# nLab countable choice

foundations

## Foundational axioms

foundational axiom

# Countable choice

## Idea

The axiom of countable choice ($CC$), also called $AC_\omega$ or $AC_N$, is a weak form of the axiom of choice; it says that the set of natural numbers is a projective object in Set. (Recall that the full axiom of choice states that every set is projective).

## Definition

More explicitly, let $X$ be any set and let $p\colon X \to \mathbf{N}$ be a surjection. Then the axiom of countable choice states that $p$ has a section. (Recall that a section is a right inverse). In fact, there may be many such sections: having the freedom to choose among them is why this is called “choice”.

If you phrase the axiom of choice in terms of entire relations, then countable choice states that any entire relation from $\mathbf{N}$ to any other set contains (in the 2-poset Rel) a functional entire relation.

## Variations

### $COSHEP$ & $DC$

Unlike the full axiom of choice, countable choice is often considered to be a constructively acceptable principle. In particular, it does not imply the principle of excluded middle. It is a consequence of COSHEP. A stronger version of countable choice, also a consequence of $COSHEP$, is the axiom of dependent choice ($DC$).

### $AC_{00}$

Sometimes in foundations it is useful to consider a weaker version of countable choice, called $AC_{00}$. This states that any entire relation from $\mathbf{N}$ to itself contains a functional entire relation. In terms of surjections, this states that any surjection $p\colon X \to \mathbf{N}$ has a section if $X$ is a subset of $\mathbf{N} \times \mathbf{N}$ and $p$ is the restriction to $X$ of a product projection.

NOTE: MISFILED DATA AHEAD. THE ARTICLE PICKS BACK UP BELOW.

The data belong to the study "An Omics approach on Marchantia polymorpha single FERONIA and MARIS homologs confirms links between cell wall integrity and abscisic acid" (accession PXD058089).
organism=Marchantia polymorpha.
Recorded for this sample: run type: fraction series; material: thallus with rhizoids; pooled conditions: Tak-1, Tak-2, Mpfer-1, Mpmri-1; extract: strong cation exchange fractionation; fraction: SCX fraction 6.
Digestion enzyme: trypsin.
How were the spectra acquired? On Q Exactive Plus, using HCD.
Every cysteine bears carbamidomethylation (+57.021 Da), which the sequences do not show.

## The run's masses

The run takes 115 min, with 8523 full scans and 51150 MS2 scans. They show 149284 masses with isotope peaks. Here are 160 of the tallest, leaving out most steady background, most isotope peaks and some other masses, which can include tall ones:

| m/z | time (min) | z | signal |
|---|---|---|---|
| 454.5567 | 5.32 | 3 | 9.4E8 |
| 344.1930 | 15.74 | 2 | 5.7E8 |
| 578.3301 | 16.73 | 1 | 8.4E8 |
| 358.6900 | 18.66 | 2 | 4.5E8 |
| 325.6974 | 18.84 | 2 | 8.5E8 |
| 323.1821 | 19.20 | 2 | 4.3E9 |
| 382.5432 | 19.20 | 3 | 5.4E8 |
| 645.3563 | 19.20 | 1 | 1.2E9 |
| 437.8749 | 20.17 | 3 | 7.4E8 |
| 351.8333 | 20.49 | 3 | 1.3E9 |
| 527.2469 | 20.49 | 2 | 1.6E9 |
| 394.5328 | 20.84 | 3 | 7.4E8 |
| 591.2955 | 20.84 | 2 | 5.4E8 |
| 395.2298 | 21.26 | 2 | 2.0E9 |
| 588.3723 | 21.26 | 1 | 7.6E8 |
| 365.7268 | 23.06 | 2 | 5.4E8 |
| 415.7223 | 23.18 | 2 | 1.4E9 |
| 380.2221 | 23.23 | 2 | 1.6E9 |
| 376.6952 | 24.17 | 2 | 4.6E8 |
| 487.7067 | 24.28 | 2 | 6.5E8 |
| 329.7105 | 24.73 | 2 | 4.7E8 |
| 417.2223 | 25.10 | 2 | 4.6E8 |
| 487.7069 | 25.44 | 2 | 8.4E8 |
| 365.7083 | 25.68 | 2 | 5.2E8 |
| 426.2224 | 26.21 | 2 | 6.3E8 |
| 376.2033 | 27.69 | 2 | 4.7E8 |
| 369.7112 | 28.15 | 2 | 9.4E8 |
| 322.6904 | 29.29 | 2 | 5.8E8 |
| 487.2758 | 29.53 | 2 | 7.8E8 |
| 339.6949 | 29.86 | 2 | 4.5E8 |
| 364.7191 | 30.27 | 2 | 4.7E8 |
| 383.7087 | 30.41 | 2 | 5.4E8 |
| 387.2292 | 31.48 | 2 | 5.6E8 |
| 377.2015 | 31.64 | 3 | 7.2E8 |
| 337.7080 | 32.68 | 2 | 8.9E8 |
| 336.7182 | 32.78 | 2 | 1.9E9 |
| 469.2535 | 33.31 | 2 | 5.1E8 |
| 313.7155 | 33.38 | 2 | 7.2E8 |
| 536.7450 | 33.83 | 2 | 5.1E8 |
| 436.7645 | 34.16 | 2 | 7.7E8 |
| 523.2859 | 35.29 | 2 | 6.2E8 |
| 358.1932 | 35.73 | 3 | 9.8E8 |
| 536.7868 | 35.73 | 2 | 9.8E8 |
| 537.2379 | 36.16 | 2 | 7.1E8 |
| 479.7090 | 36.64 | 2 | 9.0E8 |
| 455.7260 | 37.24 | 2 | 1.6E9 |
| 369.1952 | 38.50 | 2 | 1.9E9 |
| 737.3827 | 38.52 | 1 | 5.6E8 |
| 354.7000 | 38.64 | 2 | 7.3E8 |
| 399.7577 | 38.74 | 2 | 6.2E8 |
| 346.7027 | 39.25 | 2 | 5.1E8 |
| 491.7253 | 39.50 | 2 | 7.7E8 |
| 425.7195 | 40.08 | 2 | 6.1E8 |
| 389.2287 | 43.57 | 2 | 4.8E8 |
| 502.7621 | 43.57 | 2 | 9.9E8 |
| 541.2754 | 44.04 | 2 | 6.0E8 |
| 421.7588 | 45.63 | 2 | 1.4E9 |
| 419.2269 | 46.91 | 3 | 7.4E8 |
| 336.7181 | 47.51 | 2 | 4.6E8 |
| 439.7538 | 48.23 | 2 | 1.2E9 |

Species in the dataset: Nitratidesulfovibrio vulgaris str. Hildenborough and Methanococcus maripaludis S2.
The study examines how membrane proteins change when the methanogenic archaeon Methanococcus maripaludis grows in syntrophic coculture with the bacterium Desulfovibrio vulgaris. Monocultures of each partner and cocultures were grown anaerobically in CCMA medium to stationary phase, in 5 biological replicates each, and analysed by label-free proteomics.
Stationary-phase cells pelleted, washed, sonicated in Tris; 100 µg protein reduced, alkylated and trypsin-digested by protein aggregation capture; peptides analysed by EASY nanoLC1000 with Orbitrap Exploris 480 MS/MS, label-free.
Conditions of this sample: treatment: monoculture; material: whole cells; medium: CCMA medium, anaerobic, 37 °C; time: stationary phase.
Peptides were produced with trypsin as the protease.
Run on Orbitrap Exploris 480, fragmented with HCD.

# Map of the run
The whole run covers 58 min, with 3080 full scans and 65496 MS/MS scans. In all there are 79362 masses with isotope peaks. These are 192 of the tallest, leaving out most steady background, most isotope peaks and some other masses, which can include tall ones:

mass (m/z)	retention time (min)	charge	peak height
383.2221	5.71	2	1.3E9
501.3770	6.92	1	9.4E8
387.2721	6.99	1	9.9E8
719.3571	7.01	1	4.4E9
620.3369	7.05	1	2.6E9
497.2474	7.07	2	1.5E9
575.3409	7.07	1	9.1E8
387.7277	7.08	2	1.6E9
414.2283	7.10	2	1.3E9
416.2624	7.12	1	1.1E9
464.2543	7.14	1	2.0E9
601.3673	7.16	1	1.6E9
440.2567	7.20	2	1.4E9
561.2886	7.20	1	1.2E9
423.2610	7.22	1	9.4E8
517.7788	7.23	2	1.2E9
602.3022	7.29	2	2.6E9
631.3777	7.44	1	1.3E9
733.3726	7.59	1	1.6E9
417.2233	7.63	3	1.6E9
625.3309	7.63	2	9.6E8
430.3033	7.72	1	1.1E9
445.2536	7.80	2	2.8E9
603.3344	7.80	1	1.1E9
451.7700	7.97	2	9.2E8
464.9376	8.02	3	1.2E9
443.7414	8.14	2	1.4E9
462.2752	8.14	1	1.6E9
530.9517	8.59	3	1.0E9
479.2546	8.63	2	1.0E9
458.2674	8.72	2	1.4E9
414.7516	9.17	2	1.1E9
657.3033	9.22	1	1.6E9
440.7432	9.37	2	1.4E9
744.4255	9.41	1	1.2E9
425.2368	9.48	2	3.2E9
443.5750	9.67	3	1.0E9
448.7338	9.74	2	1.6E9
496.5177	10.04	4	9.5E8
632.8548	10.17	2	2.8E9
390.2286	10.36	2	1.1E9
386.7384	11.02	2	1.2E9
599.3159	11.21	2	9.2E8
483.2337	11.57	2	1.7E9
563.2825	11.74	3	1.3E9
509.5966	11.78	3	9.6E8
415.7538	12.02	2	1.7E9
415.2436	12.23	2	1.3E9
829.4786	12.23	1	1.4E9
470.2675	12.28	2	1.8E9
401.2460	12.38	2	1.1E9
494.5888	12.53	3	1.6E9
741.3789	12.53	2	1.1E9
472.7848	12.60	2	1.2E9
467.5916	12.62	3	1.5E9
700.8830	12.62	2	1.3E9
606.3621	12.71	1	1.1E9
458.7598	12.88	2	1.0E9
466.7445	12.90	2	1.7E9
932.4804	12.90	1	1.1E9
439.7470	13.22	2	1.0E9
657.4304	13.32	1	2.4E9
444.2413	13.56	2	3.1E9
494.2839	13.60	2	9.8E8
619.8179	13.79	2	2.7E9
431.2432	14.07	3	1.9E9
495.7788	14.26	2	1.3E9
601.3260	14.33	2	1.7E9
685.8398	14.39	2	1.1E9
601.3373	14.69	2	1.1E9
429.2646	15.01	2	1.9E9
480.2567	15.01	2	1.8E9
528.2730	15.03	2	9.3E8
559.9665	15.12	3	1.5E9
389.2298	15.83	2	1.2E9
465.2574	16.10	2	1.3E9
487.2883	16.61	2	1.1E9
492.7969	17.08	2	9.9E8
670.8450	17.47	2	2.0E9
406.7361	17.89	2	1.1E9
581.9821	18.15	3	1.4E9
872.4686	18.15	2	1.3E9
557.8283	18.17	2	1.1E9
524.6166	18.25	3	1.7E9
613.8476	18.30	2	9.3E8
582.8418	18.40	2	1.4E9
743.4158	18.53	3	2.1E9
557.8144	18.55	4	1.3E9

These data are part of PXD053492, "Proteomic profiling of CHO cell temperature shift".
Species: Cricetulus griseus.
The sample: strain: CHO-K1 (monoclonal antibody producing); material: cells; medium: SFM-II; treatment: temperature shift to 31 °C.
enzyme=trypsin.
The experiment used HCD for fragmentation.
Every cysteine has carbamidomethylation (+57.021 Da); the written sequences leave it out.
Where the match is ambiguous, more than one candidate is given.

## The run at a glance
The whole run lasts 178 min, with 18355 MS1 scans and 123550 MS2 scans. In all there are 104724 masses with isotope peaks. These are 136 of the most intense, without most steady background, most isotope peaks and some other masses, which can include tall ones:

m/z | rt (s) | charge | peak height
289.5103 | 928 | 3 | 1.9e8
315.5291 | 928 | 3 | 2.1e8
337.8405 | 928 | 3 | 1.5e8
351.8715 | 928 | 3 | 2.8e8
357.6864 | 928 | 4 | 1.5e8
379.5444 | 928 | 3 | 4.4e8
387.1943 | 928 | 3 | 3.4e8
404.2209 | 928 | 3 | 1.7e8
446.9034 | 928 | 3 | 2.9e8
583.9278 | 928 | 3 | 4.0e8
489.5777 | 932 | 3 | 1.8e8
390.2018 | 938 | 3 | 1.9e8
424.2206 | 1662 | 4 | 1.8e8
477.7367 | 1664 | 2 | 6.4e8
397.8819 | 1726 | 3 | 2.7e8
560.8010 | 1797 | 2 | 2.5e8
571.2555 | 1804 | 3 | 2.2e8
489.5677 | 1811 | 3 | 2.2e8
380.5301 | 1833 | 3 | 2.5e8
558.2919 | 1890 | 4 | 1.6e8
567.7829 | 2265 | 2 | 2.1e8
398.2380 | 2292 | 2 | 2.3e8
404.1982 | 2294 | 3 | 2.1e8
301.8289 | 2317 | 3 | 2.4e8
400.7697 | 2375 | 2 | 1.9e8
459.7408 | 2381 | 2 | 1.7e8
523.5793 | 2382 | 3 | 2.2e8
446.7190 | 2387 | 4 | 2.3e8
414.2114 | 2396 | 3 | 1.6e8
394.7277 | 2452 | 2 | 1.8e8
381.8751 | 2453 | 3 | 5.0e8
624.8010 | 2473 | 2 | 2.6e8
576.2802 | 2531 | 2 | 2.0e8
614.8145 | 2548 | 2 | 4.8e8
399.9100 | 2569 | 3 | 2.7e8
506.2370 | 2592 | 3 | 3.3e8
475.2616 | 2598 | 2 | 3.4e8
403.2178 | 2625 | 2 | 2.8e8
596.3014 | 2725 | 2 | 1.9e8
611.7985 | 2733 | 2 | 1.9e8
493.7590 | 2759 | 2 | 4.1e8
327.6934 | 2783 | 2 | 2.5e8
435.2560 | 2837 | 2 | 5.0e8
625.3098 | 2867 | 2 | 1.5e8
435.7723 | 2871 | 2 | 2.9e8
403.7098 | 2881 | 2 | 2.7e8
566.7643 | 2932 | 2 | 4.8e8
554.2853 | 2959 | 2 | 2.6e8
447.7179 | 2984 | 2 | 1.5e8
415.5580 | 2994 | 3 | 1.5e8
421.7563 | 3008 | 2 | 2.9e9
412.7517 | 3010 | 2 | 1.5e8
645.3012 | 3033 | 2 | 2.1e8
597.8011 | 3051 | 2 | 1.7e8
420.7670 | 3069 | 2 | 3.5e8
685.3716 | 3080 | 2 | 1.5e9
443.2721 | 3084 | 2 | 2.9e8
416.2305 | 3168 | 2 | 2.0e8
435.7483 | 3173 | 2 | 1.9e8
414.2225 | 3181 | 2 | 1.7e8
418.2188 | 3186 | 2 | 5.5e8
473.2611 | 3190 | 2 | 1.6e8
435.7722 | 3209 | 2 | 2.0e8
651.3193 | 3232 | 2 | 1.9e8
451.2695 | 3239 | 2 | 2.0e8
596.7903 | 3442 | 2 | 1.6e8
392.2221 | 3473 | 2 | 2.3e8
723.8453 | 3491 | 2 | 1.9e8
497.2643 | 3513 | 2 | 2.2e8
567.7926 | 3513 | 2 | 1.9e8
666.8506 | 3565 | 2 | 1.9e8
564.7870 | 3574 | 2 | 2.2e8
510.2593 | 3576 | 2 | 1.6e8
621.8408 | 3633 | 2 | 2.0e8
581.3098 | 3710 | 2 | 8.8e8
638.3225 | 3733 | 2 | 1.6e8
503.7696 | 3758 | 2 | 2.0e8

### Weak countable choice

The axiom of weak countable choice ($WCC$) states that a surjection $p\colon X \to \mathbf{N}$ has a section if, whenever $m \neq n$, at least one of the preimages $p^*(m)$ and $p^*(n)$ is a singleton. $WCC$ follows (for different reasons) from either $CC$ or excluded middle. On the other hand, $WCC$ is enough to prove that every Dedekind real number is a Cauchy real number (the converse is always true); more generally, $WCC$ is enough to justify sequential reasoning in analysis. See Bridges et al (1998).

## References

• Douglas Bridges, Fred Richman, and Peter Schuster (1998). A weak countable choice principle. Available from Fred Richman’s Documents.

Revised on December 9, 2013 11:31:07 by Anonymous Coward (66.108.247.12)